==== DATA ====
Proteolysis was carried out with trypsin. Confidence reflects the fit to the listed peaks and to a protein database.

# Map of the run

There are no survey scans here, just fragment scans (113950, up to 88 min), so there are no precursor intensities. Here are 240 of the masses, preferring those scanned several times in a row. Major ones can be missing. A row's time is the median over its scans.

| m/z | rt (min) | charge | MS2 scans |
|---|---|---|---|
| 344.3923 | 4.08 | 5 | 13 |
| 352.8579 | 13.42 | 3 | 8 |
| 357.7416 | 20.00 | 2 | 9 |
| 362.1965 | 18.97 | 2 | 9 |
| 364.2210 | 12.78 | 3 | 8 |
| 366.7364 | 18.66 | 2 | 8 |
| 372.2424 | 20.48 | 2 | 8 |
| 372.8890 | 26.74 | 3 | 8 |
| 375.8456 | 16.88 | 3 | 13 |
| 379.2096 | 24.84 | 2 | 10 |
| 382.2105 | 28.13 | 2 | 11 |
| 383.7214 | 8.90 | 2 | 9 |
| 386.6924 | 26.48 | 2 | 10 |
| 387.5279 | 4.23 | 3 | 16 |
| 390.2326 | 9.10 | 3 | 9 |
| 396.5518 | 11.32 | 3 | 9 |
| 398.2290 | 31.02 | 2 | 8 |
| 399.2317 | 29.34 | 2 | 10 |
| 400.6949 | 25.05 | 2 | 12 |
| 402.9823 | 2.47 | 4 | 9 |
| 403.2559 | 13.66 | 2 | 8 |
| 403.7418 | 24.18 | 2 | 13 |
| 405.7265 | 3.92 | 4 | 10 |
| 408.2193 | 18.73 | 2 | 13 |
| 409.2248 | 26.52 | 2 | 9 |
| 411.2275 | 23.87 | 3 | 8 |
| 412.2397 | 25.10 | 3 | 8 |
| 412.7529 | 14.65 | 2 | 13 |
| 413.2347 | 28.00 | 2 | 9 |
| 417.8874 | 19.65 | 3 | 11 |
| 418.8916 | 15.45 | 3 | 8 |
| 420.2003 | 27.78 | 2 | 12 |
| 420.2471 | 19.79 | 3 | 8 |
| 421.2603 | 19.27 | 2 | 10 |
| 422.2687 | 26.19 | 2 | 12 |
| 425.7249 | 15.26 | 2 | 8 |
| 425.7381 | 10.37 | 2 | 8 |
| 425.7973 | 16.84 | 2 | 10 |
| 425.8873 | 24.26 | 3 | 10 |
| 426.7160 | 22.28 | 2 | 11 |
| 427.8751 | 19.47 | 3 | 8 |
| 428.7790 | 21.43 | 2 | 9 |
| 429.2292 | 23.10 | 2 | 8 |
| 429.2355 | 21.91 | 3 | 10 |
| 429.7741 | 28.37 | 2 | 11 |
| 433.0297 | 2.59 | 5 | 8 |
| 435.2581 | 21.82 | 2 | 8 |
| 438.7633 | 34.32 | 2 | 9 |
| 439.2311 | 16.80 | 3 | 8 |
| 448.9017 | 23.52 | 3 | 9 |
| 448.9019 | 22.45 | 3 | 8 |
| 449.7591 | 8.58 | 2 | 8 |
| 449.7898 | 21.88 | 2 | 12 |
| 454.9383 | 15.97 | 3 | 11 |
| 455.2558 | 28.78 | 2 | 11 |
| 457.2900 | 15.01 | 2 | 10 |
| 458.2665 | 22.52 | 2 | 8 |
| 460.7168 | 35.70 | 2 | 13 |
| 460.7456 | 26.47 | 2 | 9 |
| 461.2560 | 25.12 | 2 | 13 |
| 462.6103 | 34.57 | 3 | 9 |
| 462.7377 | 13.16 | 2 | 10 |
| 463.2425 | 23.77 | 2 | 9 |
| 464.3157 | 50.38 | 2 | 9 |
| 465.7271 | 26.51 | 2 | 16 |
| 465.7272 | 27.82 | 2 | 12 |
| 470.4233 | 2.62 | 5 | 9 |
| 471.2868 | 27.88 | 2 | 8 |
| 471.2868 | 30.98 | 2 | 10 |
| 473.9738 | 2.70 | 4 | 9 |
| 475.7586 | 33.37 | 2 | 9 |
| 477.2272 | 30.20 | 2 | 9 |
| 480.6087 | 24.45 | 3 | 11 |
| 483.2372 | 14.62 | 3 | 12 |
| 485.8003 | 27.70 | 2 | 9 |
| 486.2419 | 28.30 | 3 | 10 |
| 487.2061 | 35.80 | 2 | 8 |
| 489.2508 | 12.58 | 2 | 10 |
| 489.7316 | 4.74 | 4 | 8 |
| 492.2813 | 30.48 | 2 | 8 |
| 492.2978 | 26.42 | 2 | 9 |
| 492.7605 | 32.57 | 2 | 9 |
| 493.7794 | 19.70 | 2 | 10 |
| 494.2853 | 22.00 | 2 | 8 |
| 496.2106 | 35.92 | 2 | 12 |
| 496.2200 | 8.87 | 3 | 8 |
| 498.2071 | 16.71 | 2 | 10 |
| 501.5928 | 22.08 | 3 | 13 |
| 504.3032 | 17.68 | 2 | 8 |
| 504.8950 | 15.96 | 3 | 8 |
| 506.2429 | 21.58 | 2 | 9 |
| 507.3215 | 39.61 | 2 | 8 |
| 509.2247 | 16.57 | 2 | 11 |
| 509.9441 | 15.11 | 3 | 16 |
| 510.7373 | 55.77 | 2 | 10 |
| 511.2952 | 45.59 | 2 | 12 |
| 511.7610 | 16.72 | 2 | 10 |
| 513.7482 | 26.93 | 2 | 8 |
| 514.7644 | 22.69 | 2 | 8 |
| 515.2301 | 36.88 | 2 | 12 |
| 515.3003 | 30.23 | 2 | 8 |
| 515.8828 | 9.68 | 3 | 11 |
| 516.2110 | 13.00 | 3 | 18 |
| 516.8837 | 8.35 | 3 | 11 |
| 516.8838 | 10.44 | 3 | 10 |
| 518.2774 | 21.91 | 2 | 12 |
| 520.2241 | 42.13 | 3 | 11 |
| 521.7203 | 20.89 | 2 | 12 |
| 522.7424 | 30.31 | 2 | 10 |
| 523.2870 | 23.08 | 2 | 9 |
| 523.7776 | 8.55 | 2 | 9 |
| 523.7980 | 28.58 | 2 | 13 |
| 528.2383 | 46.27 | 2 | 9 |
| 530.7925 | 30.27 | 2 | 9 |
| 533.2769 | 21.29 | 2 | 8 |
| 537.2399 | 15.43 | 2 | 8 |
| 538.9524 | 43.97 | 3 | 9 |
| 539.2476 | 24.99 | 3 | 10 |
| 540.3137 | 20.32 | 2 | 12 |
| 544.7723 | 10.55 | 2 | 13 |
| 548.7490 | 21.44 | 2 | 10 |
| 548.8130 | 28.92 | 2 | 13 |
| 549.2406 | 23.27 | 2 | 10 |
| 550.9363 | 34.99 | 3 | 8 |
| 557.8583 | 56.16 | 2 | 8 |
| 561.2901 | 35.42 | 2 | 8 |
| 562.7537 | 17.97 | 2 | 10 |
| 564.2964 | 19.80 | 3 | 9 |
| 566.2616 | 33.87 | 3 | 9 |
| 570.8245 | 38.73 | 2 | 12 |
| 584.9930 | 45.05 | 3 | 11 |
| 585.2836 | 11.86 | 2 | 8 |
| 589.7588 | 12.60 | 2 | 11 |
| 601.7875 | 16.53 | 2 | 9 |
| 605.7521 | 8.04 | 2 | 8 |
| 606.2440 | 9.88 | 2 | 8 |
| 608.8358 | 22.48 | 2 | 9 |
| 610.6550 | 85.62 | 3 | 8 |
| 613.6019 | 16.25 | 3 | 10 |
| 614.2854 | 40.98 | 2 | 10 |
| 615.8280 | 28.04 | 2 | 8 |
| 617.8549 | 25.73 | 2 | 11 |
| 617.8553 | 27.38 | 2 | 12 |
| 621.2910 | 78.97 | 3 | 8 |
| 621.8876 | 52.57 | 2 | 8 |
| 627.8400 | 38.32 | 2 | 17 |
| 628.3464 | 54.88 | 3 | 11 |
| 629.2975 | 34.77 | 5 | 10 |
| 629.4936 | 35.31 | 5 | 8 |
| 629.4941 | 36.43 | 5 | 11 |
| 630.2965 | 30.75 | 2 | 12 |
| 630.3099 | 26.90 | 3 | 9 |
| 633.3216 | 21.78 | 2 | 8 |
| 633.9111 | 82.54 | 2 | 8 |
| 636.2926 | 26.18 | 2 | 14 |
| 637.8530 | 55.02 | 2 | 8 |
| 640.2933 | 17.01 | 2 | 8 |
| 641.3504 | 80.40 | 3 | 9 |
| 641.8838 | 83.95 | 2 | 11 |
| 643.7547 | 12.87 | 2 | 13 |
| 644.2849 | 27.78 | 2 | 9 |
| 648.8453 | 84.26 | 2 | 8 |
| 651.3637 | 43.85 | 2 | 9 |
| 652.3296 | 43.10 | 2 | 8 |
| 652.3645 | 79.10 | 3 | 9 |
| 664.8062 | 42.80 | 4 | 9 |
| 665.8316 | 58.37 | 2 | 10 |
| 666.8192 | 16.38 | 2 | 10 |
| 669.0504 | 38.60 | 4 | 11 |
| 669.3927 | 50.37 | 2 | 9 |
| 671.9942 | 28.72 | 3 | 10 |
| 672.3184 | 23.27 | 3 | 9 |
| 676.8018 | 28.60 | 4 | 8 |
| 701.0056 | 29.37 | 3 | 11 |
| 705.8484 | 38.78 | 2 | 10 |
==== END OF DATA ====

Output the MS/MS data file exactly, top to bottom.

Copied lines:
Proteolysis was carried out with trypsin. Confidence reflects the fit to the listed peaks and to a protein database.

# Map of the run

There are no survey scans here, just fragment scans (113950, up to 88 min), so there are no precursor intensities. Here are 240 of the masses, preferring those scanned several times in a row. Major ones can be missing. A row's time is the median over its scans.

| m/z | rt (min) | charge | MS2 scans |
|---|---|---|---|
| 344.3923 | 4.08 | 5 | 13 |
| 352.8579 | 13.42 | 3 | 8 |
| 357.7416 | 20.00 | 2 | 9 |
| 362.1965 | 18.97 | 2 | 9 |
| 364.2210 | 12.78 | 3 | 8 |
| 366.7364 | 18.66 | 2 | 8 |
| 372.2424 | 20.48 | 2 | 8 |
| 372.8890 | 26.74 | 3 | 8 |
| 375.8456 | 16.88 | 3 | 13 |
| 379.2096 | 24.84 | 2 | 10 |
| 382.2105 | 28.13 | 2 | 11 |
| 383.7214 | 8.90 | 2 | 9 |
| 386.6924 | 26.48 | 2 | 10 |
| 387.5279 | 4.23 | 3 | 16 |
| 390.2326 | 9.10 | 3 | 9 |
| 396.5518 | 11.32 | 3 | 9 |
| 398.2290 | 31.02 | 2 | 8 |
| 399.2317 | 29.34 | 2 | 10 |
| 400.6949 | 25.05 | 2 | 12 |
| 402.9823 | 2.47 | 4 | 9 |
| 403.2559 | 13.66 | 2 | 8 |
| 403.7418 | 24.18 | 2 | 13 |
| 405.7265 | 3.92 | 4 | 10 |
| 408.2193 | 18.73 | 2 | 13 |
| 409.2248 | 26.52 | 2 | 9 |
| 411.2275 | 23.87 | 3 | 8 |
| 412.2397 | 25.10 | 3 | 8 |
| 412.7529 | 14.65 | 2 | 13 |
| 413.2347 | 28.00 | 2 | 9 |
| 417.8874 | 19.65 | 3 | 11 |
| 418.8916 | 15.45 | 3 | 8 |
| 420.2003 | 27.78 | 2 | 12 |
| 420.2471 | 19.79 | 3 | 8 |
| 421.2603 | 19.27 | 2 | 10 |
| 422.2687 | 26.19 | 2 | 12 |
| 425.7249 | 15.26 | 2 | 8 |
| 425.7381 | 10.37 | 2 | 8 |
| 425.7973 | 16.84 | 2 | 10 |
| 425.8873 | 24.26 | 3 | 10 |
| 426.7160 | 22.28 | 2 | 11 |
| 427.8751 | 19.47 | 3 | 8 |
| 428.7790 | 21.43 | 2 | 9 |
| 429.2292 | 23.10 | 2 | 8 |
| 429.2355 | 21.91 | 3 | 10 |
| 429.7741 | 28.37 | 2 | 11 |
| 433.0297 | 2.59 | 5 | 8 |
| 435.2581 | 21.82 | 2 | 8 |
| 438.7633 | 34.32 | 2 | 9 |
| 439.2311 | 16.80 | 3 | 8 |
| 448.9017 | 23.52 | 3 | 9 |
| 448.9019 | 22.45 | 3 | 8 |
| 449.7591 | 8.58 | 2 | 8 |
| 449.7898 | 21.88 | 2 | 12 |
| 454.9383 | 15.97 | 3 | 11 |
| 455.2558 | 28.78 | 2 | 11 |
| 457.2900 | 15.01 | 2 | 10 |
| 458.2665 | 22.52 | 2 | 8 |
| 460.7168 | 35.70 | 2 | 13 |
| 460.7456 | 26.47 | 2 | 9 |
| 461.2560 | 25.12 | 2 | 13 |
| 462.6103 | 34.57 | 3 | 9 |
| 462.7377 | 13.16 | 2 | 10 |
| 463.2425 | 23.77 | 2 | 9 |
| 464.3157 | 50.38 | 2 | 9 |
| 465.7271 | 26.51 | 2 | 16 |
| 465.7272 | 27.82 | 2 | 12 |
| 470.4233 | 2.62 | 5 | 9 |
| 471.2868 | 27.88 | 2 | 8 |
| 471.2868 | 30.98 | 2 | 10 |
| 473.9738 | 2.70 | 4 | 9 |
| 475.7586 | 33.37 | 2 | 9 |
| 477.2272 | 30.20 | 2 | 9 |
| 480.6087 | 24.45 | 3 | 11 |
| 483.2372 | 14.62 | 3 | 12 |
| 485.8003 | 27.70 | 2 | 9 |
| 486.2419 | 28.30 | 3 | 10 |
| 487.2061 | 35.80 | 2 | 8 |
| 489.2508 | 12.58 | 2 | 10 |
| 489.7316 | 4.74 | 4 | 8 |
| 492.2813 | 30.48 | 2 | 8 |
| 492.2978 | 26.42 | 2 | 9 |
| 492.7605 | 32.57 | 2 | 9 |
| 493.7794 | 19.70 | 2 | 10 |
| 494.2853 | 22.00 | 2 | 8 |
| 496.2106 | 35.92 | 2 | 12 |
| 496.2200 | 8.87 | 3 | 8 |
| 498.2071 | 16.71 | 2 | 10 |
| 501.5928 | 22.08 | 3 | 13 |
| 504.3032 | 17.68 | 2 | 8 |
| 504.8950 | 15.96 | 3 | 8 |
| 506.2429 | 21.58 | 2 | 9 |
| 507.3215 | 39.61 | 2 | 8 |
| 509.2247 | 16.57 | 2 | 11 |
| 509.9441 | 15.11 | 3 | 16 |
| 510.7373 | 55.77 | 2 | 10 |
| 511.2952 | 45.59 | 2 | 12 |
| 511.7610 | 16.72 | 2 | 10 |
| 513.7482 | 26.93 | 2 | 8 |
| 514.7644 | 22.69 | 2 | 8 |
| 515.2301 | 36.88 | 2 | 12 |
| 515.3003 | 30.23 | 2 | 8 |
| 515.8828 | 9.68 | 3 | 11 |
| 516.2110 | 13.00 | 3 | 18 |
| 516.8837 | 8.35 | 3 | 11 |
| 516.8838 | 10.44 | 3 | 10 |
| 518.2774 | 21.91 | 2 | 12 |
| 520.2241 | 42.13 | 3 | 11 |
| 521.7203 | 20.89 | 2 | 12 |
| 522.7424 | 30.31 | 2 | 10 |
| 523.2870 | 23.08 | 2 | 9 |
| 523.7776 | 8.55 | 2 | 9 |
| 523.7980 | 28.58 | 2 | 13 |
| 528.2383 | 46.27 | 2 | 9 |
| 530.7925 | 30.27 | 2 | 9 |
| 533.2769 | 21.29 | 2 | 8 |
| 537.2399 | 15.43 | 2 | 8 |
| 538.9524 | 43.97 | 3 | 9 |
| 539.2476 | 24.99 | 3 | 10 |
| 540.3137 | 20.32 | 2 | 12 |
| 544.7723 | 10.55 | 2 | 13 |
| 548.7490 | 21.44 | 2 | 10 |
| 548.8130 | 28.92 | 2 | 13 |
| 549.2406 | 23.27 | 2 | 10 |
| 550.9363 | 34.99 | 3 | 8 |
| 557.8583 | 56.16 | 2 | 8 |
| 561.2901 | 35.42 | 2 | 8 |
| 562.7537 | 17.97 | 2 | 10 |
| 564.2964 | 19.80 | 3 | 9 |
| 566.2616 | 33.87 | 3 | 9 |
| 570.8245 | 38.73 | 2 | 12 |
| 584.9930 | 45.05 | 3 | 11 |
| 585.2836 | 11.86 | 2 | 8 |
| 589.7588 | 12.60 | 2 | 11 |
| 601.7875 | 16.53 | 2 | 9 |
| 605.7521 | 8.04 | 2 | 8 |
| 606.2440 | 9.88 | 2 | 8 |
| 608.8358 | 22.48 | 2 | 9 |
| 610.6550 | 85.62 | 3 | 8 |
| 613.6019 | 16.25 | 3 | 10 |
| 614.2854 | 40.98 | 2 | 10 |
| 615.8280 | 28.04 | 2 | 8 |
| 617.8549 | 25.73 | 2 | 11 |
| 617.8553 | 27.38 | 2 | 12 |
| 621.2910 | 78.97 | 3 | 8 |
| 621.8876 | 52.57 | 2 | 8 |
| 627.8400 | 38.32 | 2 | 17 |
| 628.3464 | 54.88 | 3 | 11 |
| 629.2975 | 34.77 | 5 | 10 |
| 629.4936 | 35.31 | 5 | 8 |
| 629.4941 | 36.43 | 5 | 11 |
| 630.2965 | 30.75 | 2 | 12 |
| 630.3099 | 26.90 | 3 | 9 |
| 633.3216 | 21.78 | 2 | 8 |
| 633.9111 | 82.54 | 2 | 8 |
| 636.2926 | 26.18 | 2 | 14 |
| 637.8530 | 55.02 | 2 | 8 |
| 640.2933 | 17.01 | 2 | 8 |
| 641.3504 | 80.40 | 3 | 9 |
| 641.8838 | 83.95 | 2 | 11 |
| 643.7547 | 12.87 | 2 | 13 |
| 644.2849 | 27.78 | 2 | 9 |
| 648.8453 | 84.26 | 2 | 8 |
| 651.3637 | 43.85 | 2 | 9 |
| 652.3296 | 43.10 | 2 | 8 |
| 652.3645 | 79.10 | 3 | 9 |
| 664.8062 | 42.80 | 4 | 9 |
| 665.8316 | 58.37 | 2 | 10 |
| 666.8192 | 16.38 | 2 | 10 |
| 669.0504 | 38.60 | 4 | 11 |
| 669.3927 | 50.37 | 2 | 9 |
| 671.9942 | 28.72 | 3 | 10 |
| 672.3184 | 23.27 | 3 | 9 |
| 676.8018 | 28.60 | 4 | 8 |
| 701.0056 | 29.37 | 3 | 11 |
| 705.8484 | 38.78 | 2 | 10 |